After dinner as Abby still had too much Cold I went alone and heard another Sermon which interested me as little. I am sorry for this as I esteem Mr. F. and feel the exertion he makes to please, but it is impossible to correct the facts. The remainder of the afternoon and evening was passed at home, part of it passed in finishing the Life of Richardson by Scott. It is very light stuff. Scott is rather a pleasing but an exceeding shallow writer. His reflections all lie on the surface and have only their simplicity and their showy qualities to recommend them. After Abby had retired, I read La harpe’s remarks upon the Ancient Comedy in which I thought him much too severe upon Aristophanes, to whom he allows a very small share of merit. I am not a very competent Judge but from what I have read of the translation by Mitchell of his Plays I think they have merit to redeem the unquestionable objection which exists in their coarseness.2


Frothingham’s qualities as a writer of sermons and as a pulpit orator are the subject of CFA’s comments on many later occasions. See also JQA to CFA, 13, 21 Feb. 1830 (Adams Papers).


Thomas Mitchell, translator, The Comedies of Aristophanes. CFA’s copy of the Philadelphia edition in 2 vols., 1822, is in MQA; but see below, entry for 25 Jan. 1830.

Monday. 12th. CFA Monday. 12th. CFA
Monday. 12th.

Miss Oliver, the Tenant of the House in Hancock Street called to pay me her rent for one quarter before I had left the House this morning. This with the various other sums of money I had received on Saturday made a considerable amount which I did not know what to 43do with as I could not deposit it in the Bank—A portion of it being money which the Bank will not take.1 I was on that Account compelled to go round and pay Bills of my Fathers, my brother’s Estate and my own in order to get rid of it. This and the arrangement of my Accounts consequent upon it occupied a very considerable part of my morning. But I accomplished much, for I made great progress toward a final settlement of the affairs of George which have been so long delaying upon my hands. My Money Accounts are now a little complicated for I have three different tracks to keep of money received and expended, and in paying small bills I draw from what I have in my pocket which makes the transfer from the several deposits difficult, to preserve precisely correct. I made a settlement with Milliard and Co. which is final and not unfavourable. This is the last of a series of dreadfully heavy bills which my poor brother inflicted upon himself at that Store and to them may be traced partially his state of mind in his later days.2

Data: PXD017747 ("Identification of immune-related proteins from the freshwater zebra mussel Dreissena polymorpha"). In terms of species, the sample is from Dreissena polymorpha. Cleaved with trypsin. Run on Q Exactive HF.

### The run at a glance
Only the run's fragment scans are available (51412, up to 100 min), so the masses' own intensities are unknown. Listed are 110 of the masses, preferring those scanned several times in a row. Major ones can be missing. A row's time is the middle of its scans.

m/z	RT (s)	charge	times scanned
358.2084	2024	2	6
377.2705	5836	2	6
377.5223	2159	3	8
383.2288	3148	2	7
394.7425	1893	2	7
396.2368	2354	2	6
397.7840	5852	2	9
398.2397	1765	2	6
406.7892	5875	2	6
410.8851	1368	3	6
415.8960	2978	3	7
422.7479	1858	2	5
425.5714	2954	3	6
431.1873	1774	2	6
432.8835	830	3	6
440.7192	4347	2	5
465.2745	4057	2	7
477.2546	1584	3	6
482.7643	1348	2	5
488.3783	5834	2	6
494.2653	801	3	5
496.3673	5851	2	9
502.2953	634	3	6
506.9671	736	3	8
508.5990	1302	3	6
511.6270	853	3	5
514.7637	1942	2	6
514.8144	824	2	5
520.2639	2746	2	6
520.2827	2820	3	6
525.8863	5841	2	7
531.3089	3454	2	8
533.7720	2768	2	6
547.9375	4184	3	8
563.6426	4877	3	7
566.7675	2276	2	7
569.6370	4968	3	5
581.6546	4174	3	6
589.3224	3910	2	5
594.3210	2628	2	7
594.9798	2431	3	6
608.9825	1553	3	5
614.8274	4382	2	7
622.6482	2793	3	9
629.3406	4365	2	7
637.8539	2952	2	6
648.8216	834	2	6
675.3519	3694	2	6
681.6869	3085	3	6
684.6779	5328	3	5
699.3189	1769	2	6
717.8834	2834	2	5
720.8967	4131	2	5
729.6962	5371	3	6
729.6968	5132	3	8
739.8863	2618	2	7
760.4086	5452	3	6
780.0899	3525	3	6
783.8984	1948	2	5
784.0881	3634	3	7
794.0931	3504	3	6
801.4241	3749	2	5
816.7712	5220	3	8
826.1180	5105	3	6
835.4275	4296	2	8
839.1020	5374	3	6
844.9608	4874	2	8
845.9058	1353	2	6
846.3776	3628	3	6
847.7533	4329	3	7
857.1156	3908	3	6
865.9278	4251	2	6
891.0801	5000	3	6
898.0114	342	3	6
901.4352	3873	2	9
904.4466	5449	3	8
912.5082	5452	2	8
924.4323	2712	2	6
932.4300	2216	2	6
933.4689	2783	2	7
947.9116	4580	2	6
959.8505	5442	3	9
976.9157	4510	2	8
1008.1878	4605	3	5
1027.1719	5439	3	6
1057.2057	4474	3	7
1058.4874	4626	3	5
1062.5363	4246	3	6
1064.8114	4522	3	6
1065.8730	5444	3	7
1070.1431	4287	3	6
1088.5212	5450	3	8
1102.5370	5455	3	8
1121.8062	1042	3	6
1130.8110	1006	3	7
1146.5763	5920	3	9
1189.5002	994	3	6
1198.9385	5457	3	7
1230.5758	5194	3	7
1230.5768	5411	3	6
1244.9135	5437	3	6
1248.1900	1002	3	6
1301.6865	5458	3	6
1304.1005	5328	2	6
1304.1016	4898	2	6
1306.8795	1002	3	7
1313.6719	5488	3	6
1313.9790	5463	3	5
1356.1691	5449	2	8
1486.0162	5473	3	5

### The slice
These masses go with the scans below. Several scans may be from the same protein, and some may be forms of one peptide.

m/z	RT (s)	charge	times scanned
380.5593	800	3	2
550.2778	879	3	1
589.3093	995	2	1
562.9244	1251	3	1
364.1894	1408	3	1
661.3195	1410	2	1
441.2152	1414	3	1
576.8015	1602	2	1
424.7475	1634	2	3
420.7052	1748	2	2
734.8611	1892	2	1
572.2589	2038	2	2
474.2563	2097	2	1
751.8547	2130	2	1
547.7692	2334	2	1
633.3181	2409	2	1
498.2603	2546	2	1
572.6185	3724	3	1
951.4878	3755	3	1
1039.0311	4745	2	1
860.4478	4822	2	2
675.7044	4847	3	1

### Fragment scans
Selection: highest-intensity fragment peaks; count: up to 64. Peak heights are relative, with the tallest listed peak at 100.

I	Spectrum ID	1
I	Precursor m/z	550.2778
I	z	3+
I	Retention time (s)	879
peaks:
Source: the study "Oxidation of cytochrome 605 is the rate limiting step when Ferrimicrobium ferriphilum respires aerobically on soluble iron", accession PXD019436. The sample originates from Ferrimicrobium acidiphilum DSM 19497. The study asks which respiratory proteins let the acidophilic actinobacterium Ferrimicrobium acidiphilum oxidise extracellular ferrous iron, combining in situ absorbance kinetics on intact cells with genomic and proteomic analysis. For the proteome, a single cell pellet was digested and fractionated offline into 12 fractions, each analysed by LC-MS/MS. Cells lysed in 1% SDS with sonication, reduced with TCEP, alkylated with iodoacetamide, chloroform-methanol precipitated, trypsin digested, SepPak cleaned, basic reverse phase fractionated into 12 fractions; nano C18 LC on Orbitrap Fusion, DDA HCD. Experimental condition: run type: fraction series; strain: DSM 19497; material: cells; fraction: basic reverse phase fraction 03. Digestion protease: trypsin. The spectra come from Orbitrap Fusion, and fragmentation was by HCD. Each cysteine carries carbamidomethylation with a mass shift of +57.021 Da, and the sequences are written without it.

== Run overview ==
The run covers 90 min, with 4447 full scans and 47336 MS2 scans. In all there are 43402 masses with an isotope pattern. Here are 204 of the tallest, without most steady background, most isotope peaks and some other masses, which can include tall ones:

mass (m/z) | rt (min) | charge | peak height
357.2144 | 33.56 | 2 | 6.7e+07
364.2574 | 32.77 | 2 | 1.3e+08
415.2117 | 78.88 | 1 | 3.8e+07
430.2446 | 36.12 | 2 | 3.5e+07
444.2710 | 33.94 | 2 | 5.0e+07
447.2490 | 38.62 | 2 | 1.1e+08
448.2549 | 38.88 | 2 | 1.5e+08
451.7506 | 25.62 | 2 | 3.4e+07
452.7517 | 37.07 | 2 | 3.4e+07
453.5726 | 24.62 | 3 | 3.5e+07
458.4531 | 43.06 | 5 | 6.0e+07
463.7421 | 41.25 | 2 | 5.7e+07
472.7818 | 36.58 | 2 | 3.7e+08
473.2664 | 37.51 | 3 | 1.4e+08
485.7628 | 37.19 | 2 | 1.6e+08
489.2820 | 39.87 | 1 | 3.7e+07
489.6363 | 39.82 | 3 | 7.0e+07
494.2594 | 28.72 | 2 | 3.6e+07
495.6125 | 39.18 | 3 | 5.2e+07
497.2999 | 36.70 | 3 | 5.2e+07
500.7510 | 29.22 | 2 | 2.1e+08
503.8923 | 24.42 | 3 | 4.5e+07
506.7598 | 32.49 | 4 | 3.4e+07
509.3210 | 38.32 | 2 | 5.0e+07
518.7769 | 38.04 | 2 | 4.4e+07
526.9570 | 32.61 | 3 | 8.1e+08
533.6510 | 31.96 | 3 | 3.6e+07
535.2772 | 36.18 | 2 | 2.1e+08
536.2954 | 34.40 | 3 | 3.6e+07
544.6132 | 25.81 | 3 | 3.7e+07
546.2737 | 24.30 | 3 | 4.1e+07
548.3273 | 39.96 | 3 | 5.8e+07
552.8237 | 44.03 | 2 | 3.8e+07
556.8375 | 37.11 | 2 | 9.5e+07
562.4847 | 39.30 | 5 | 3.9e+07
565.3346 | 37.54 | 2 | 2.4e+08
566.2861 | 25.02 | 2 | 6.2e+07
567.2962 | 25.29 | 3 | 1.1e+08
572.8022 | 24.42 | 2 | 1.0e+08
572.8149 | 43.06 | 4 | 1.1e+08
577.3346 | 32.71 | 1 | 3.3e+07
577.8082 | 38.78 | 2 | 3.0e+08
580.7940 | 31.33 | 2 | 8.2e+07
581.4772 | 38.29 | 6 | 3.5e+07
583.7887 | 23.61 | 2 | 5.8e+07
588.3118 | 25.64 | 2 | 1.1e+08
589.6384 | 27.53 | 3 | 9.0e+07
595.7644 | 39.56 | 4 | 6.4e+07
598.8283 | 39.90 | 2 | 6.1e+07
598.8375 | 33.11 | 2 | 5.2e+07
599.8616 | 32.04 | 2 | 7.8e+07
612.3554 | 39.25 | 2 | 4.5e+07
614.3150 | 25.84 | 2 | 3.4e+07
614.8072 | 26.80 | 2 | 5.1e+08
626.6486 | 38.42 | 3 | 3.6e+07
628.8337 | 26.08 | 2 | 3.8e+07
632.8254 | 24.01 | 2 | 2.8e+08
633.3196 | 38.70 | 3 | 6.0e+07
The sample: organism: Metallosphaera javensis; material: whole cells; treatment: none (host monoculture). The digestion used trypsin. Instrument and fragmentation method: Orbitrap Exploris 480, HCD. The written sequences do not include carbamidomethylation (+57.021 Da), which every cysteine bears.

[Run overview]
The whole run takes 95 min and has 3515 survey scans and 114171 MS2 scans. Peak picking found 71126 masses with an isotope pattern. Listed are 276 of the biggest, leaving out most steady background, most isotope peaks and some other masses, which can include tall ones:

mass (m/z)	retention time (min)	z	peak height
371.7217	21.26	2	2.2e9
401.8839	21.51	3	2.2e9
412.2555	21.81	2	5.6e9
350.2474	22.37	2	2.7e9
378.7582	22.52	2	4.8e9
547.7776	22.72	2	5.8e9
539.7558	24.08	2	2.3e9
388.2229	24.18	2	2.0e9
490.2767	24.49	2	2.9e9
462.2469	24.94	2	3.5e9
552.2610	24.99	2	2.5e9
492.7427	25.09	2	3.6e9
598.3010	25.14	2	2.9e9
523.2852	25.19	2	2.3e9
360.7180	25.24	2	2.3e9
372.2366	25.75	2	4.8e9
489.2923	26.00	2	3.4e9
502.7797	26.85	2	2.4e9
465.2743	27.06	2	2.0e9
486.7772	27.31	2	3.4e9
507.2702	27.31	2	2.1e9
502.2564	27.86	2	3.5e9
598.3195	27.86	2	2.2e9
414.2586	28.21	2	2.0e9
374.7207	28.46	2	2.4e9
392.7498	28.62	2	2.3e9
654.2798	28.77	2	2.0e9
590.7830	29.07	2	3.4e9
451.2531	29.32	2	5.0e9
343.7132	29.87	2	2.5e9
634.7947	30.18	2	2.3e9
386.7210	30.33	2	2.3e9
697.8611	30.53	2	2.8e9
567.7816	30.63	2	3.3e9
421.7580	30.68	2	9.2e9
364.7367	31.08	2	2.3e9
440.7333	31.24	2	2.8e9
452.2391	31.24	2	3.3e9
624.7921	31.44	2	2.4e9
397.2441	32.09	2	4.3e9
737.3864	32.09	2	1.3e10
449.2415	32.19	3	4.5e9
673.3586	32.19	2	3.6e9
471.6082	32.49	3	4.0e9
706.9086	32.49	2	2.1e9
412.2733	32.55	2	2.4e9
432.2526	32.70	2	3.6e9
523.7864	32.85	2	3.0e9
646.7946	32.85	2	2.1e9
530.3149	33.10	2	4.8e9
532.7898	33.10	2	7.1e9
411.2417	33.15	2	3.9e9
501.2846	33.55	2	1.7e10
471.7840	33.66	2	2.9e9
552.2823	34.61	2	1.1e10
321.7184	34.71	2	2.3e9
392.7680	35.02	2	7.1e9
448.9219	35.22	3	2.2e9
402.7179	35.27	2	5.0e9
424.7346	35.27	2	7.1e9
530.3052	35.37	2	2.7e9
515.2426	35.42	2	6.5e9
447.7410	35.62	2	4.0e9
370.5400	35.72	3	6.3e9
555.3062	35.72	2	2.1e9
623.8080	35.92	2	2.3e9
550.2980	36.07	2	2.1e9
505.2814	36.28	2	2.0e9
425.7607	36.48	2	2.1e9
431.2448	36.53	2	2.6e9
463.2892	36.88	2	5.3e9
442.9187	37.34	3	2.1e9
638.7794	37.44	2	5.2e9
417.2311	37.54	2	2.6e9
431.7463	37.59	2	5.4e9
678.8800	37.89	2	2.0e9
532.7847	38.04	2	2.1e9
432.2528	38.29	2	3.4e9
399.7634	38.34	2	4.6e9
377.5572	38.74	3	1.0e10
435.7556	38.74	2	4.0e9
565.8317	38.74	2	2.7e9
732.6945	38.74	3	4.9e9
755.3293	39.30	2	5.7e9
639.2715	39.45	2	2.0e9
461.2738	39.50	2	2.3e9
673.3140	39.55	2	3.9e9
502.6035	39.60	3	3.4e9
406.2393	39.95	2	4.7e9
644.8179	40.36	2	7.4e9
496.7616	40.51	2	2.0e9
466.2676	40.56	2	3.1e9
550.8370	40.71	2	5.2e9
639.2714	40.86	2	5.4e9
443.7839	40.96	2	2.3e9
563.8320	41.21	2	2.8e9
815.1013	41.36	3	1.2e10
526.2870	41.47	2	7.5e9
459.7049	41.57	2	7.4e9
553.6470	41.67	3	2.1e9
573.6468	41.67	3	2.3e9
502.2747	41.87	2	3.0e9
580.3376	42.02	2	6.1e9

The afternoon was passed partly at the Office and partly at the House but I can recollect little of any consequence which happened. The evening went with more use and pleasure. The first part of it was passed in reading to Abby Scott’s Life of Fielding which was tolerably interesting, the second was more jovial but not quite so agreeable to my own taste. Mr. and Mrs. Frothingham came in with Mr. and Mrs. Everett and passed the evening pleasantly enough. Now and then a sip of some warm Whiskey Punch served to enliven us and to chase away care. They left us shortly after ten o’clock to our meditations, and I then read a Chapter of La Harpe upon the Ancient Comedy of the Romans, Plautus and Terence.


JQA’s account was in the United States Branch Bank Boston (M/CFA/3). It was the policy of the Bank of the United States during the presidency of Nicholas Biddle, 1823–1833, to refuse to accept state bank notes not redeemable in specie.


The booksellers, Hilliard, Gray & Co., were paid $65 (M/CFA/3). It was, perhaps, with thoughts similar to those of CFA, that JQA, in contemplating his father’s and his own lifelong passion for books and their acquisition, reflected that collecting “must be associated with vigorous economy, with punctual accountability, and with judicious and untiring industry” (Diary, 17 Oct. 1829).